How schools can streamline their alternative credentials programs

Colleges should work with local businesses to identify skills the communities need and develop curriculums that help students leave the calls campus and walk into well-paying jobs.
Chris Morgan
Chris Morgan
Chris Morgan is the Intrapreneur of Lifelong Learning at Jenzabar, where he develops solutions and business models that power institutions to expand their academic portfolios with offerings that promote professional development.

Alternative credentials have become a driving force in education, increasingly favored by non-traditional students who helped reverse a decade-plus long trend of declines that started in 2010 and fell sharply during the pandemic. Likewise, this trend has been embraced by corporations and employers that are increasingly focused on hiring people based on skills rather than academic degrees.

At a time when many students, especially older students, are questioning the ROI of a college education, alternative credentials are an easy way to align educational offerings with available jobs in the community. Although educational institutions have supported the interest in these programs, they could do a lot more to build alternative credential programs and connect students with potential employers.

Schools aren’t making the most of alternative credentials

A recent survey of UPCEA’s membership found that 94% of survey respondents said their institutions offer alternative credentials in some form—whether professional certificates, non-credit certificates, digital badges or other credentials—and that 66% agree or strongly agree that their institution’s leadership has made alternative credentials a critical element in their strategic plans.

Beneath the overall findings, however, are indications that alternative credential programs may not be getting sufficient support throughout the higher education establishment. One worry is that 51% of the survey respondents represent either medium (37%) or small (14%) schools, which often struggle with fewer resources for developing and administering nontraditional programs compared with large institutions.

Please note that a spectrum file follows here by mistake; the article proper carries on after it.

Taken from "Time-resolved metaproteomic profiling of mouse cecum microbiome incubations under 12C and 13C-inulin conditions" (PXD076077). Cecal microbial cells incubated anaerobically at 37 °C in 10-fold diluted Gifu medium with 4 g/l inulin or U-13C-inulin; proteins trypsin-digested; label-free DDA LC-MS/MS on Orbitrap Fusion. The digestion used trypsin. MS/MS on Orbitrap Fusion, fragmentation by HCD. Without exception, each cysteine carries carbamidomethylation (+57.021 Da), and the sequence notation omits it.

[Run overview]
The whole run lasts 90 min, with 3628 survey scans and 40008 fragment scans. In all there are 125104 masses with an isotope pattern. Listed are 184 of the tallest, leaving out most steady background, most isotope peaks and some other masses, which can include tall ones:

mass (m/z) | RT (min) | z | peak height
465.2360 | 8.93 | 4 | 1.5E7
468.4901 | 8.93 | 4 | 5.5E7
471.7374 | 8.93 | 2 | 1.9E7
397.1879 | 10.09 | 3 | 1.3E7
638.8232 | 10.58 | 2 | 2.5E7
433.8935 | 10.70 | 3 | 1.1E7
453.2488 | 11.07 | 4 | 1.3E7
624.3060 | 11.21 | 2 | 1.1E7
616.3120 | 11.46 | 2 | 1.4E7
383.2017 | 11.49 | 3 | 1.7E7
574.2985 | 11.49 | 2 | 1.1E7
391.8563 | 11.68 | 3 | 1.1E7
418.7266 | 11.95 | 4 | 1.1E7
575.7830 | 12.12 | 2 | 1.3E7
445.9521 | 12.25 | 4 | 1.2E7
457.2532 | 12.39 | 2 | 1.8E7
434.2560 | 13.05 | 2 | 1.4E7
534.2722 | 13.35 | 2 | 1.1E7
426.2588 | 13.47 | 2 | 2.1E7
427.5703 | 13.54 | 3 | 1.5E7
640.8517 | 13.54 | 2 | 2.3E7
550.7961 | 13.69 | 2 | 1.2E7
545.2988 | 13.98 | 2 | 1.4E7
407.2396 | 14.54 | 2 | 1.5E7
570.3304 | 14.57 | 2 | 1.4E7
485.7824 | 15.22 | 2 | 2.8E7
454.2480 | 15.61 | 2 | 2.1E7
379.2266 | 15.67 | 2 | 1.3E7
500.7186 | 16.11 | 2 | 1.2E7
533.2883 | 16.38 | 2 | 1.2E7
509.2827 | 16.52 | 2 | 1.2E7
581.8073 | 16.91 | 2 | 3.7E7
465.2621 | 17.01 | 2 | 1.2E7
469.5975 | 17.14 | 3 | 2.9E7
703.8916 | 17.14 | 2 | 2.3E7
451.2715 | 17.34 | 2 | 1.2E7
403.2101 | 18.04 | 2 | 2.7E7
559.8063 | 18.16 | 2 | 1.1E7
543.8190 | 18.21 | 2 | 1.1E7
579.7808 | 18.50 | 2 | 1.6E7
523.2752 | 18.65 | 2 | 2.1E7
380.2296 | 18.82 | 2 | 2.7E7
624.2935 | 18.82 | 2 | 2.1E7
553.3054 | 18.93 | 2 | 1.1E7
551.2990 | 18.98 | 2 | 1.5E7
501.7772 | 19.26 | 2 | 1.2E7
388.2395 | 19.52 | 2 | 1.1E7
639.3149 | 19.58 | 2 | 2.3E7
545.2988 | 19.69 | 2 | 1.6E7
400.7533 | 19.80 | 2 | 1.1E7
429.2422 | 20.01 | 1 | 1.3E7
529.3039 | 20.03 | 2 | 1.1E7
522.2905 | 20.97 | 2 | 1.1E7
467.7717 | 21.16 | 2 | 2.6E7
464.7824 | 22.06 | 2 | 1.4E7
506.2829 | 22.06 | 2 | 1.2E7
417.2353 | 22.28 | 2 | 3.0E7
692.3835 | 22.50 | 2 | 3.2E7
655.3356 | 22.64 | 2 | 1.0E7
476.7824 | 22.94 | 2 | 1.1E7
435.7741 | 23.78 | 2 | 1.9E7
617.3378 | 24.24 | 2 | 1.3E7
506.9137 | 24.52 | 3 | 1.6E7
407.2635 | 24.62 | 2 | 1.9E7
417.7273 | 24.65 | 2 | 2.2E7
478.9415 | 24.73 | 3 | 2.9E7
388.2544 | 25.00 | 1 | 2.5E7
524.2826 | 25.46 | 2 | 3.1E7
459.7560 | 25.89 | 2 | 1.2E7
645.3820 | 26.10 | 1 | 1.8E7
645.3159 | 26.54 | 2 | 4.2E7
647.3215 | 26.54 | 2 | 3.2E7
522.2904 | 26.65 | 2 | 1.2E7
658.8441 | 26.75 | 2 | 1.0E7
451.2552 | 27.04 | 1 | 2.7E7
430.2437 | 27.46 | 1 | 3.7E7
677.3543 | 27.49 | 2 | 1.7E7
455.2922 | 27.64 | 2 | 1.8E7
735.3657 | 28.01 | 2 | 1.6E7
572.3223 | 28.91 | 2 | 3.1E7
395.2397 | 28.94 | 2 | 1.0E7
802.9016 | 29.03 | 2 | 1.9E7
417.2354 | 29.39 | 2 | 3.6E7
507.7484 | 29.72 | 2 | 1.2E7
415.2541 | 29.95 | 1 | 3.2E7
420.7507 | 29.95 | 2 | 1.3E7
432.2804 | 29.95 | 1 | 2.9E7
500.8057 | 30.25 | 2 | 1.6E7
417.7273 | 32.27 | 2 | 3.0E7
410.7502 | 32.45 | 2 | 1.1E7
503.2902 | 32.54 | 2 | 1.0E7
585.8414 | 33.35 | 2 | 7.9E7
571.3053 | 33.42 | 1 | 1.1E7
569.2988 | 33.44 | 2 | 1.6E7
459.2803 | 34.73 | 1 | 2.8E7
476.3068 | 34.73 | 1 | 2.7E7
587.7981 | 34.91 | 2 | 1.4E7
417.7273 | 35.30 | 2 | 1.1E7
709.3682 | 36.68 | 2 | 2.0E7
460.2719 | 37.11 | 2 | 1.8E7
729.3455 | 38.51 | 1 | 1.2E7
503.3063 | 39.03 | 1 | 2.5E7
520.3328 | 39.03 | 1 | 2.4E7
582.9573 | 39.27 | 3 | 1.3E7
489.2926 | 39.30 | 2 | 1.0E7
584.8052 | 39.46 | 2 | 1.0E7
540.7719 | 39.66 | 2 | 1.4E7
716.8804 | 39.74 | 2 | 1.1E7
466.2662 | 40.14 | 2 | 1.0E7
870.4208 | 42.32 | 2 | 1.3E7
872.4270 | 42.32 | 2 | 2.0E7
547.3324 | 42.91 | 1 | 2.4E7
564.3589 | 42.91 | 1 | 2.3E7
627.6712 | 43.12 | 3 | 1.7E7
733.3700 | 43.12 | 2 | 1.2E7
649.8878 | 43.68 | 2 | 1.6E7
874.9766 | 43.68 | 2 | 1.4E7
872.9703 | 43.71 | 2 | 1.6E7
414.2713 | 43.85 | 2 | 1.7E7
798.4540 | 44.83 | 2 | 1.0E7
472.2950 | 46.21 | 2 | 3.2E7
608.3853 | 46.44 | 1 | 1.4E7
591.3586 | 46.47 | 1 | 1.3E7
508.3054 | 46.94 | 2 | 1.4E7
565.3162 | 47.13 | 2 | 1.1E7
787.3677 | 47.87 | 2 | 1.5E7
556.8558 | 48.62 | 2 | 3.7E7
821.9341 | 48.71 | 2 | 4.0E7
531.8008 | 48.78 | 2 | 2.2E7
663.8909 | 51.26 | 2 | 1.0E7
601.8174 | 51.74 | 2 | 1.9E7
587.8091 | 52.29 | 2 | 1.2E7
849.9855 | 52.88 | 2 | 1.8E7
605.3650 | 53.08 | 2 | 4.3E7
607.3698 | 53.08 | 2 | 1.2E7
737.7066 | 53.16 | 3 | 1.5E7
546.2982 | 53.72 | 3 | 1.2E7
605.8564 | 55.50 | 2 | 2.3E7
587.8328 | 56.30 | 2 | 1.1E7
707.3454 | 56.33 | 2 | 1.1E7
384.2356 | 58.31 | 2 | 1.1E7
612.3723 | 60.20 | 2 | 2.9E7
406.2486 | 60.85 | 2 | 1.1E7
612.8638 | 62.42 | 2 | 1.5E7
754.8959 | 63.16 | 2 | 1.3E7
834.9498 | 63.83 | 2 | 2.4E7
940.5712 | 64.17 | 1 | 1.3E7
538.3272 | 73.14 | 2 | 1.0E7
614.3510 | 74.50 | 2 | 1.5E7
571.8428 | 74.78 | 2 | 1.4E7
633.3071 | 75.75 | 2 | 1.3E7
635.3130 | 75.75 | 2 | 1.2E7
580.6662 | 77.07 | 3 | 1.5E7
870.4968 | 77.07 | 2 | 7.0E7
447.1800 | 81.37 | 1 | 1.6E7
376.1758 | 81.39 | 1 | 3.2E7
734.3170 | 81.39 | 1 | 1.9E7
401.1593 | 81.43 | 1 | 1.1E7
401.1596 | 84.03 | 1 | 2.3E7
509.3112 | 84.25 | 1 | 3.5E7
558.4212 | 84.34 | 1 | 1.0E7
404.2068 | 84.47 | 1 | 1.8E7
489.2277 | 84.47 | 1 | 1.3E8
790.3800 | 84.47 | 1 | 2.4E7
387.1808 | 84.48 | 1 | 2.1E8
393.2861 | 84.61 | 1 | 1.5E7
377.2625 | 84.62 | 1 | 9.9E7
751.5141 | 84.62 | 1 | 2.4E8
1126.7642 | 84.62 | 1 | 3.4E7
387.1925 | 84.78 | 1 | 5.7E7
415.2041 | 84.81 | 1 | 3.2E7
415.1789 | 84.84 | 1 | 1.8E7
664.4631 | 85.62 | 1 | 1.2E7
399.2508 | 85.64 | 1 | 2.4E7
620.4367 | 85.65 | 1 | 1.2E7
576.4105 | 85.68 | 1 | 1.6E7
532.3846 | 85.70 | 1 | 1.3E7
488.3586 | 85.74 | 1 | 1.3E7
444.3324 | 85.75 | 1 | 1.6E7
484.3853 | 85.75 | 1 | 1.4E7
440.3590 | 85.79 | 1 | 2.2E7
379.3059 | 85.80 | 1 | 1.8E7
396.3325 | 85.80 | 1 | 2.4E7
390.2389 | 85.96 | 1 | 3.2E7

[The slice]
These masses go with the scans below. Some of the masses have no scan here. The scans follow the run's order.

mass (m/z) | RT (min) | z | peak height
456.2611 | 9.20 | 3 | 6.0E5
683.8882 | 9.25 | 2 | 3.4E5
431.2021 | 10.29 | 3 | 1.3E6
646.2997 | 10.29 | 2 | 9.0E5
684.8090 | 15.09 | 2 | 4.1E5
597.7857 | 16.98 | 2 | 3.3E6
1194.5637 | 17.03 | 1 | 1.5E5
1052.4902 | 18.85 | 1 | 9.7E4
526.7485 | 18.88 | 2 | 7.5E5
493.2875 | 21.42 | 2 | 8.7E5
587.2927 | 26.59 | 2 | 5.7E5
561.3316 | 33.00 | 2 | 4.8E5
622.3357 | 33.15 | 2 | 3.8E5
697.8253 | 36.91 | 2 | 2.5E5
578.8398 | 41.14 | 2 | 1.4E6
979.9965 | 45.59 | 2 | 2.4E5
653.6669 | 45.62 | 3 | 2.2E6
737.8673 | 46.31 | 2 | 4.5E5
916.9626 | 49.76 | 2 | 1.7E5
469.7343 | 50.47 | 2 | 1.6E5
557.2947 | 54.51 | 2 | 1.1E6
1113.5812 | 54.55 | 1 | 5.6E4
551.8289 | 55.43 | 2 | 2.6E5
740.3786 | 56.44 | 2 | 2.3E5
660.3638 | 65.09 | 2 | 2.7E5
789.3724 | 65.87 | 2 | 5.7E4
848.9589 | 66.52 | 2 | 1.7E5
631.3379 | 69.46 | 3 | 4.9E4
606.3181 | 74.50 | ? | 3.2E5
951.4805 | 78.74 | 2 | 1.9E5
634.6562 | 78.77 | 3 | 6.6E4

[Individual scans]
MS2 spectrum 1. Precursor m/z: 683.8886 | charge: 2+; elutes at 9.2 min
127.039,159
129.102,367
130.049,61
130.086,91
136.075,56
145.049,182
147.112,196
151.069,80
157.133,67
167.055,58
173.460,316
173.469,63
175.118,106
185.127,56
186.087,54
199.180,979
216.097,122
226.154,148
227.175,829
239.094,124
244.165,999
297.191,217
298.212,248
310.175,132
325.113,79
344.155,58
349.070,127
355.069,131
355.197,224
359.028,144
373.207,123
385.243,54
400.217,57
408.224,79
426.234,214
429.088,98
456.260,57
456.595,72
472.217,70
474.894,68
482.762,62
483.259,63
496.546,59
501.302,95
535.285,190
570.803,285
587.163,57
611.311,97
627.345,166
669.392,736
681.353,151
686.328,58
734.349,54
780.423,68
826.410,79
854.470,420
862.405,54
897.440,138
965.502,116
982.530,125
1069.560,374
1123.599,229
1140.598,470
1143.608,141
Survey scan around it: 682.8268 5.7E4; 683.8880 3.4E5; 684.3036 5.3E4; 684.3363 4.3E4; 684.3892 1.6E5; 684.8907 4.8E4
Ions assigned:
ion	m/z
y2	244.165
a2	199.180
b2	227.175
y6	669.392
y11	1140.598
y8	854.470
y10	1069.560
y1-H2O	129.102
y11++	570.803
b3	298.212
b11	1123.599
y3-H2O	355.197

And at many institutions, programs and the financial models supporting them appear to be decentralized, which can hinder efforts to streamline their effectiveness. Institutional leaders should be sure that alternative credential programs are a priority, which can ensure that the programs are given sufficient resources to improve.

Considering that 90% of respondents to UPCEA’s survey said that revenue generation is a major business goal of continuing education programs, institutions should look to implement systems and processes that support non-traditional programs. Working with businesses looking to hire skilled employees is an essential part of that.

More from UB: 3 ways higher ed can modernize its payment strategies

Conducting outreach so students, employers and institutions can all benefit

Partnering with local corporations is a proven approach to making non-degree programs successful. Colleges should work with local businesses to identify skills the communities need and develop curriculums that help students leave the calls campus and walk into well-paying jobs.

For example, a college could reach out to local automotive dealerships to identify what skills are required for automotive technicians. By partnering with those local businesses, that college could develop a curriculum specific for each auto manufacturer. The programs could be designed to provide entry level through advanced level technical education on all cars and light trucks. Students who completed even the most basic level of the program, could be reasonably a short of finding a good paying job within their communities.

Credential programs not only can help the auto dealerships find the skilled workers they need, but they can also be used by companies to upskill employees, opening the door for career advancement while helping companies retain valuable employees. It also provides a reoccurring revenue stream for the college.

To make it easier to find teachers who are knowledgeable about the latest developments in automotive technology, the college could work with the local manufacturers to identify employees who would make good adjunct professors.

Finally, for the program to be attractive to employers, schools need to focus on custom pricing and developing a frictionless registration process.

While the example above focuses on automotive repair, which is a critical and portable skill across the U.S., it could also be customized for any location. For example, in oil boom towns colleges could work with local drilling companies to identify the skills required for that industry.


Most Popular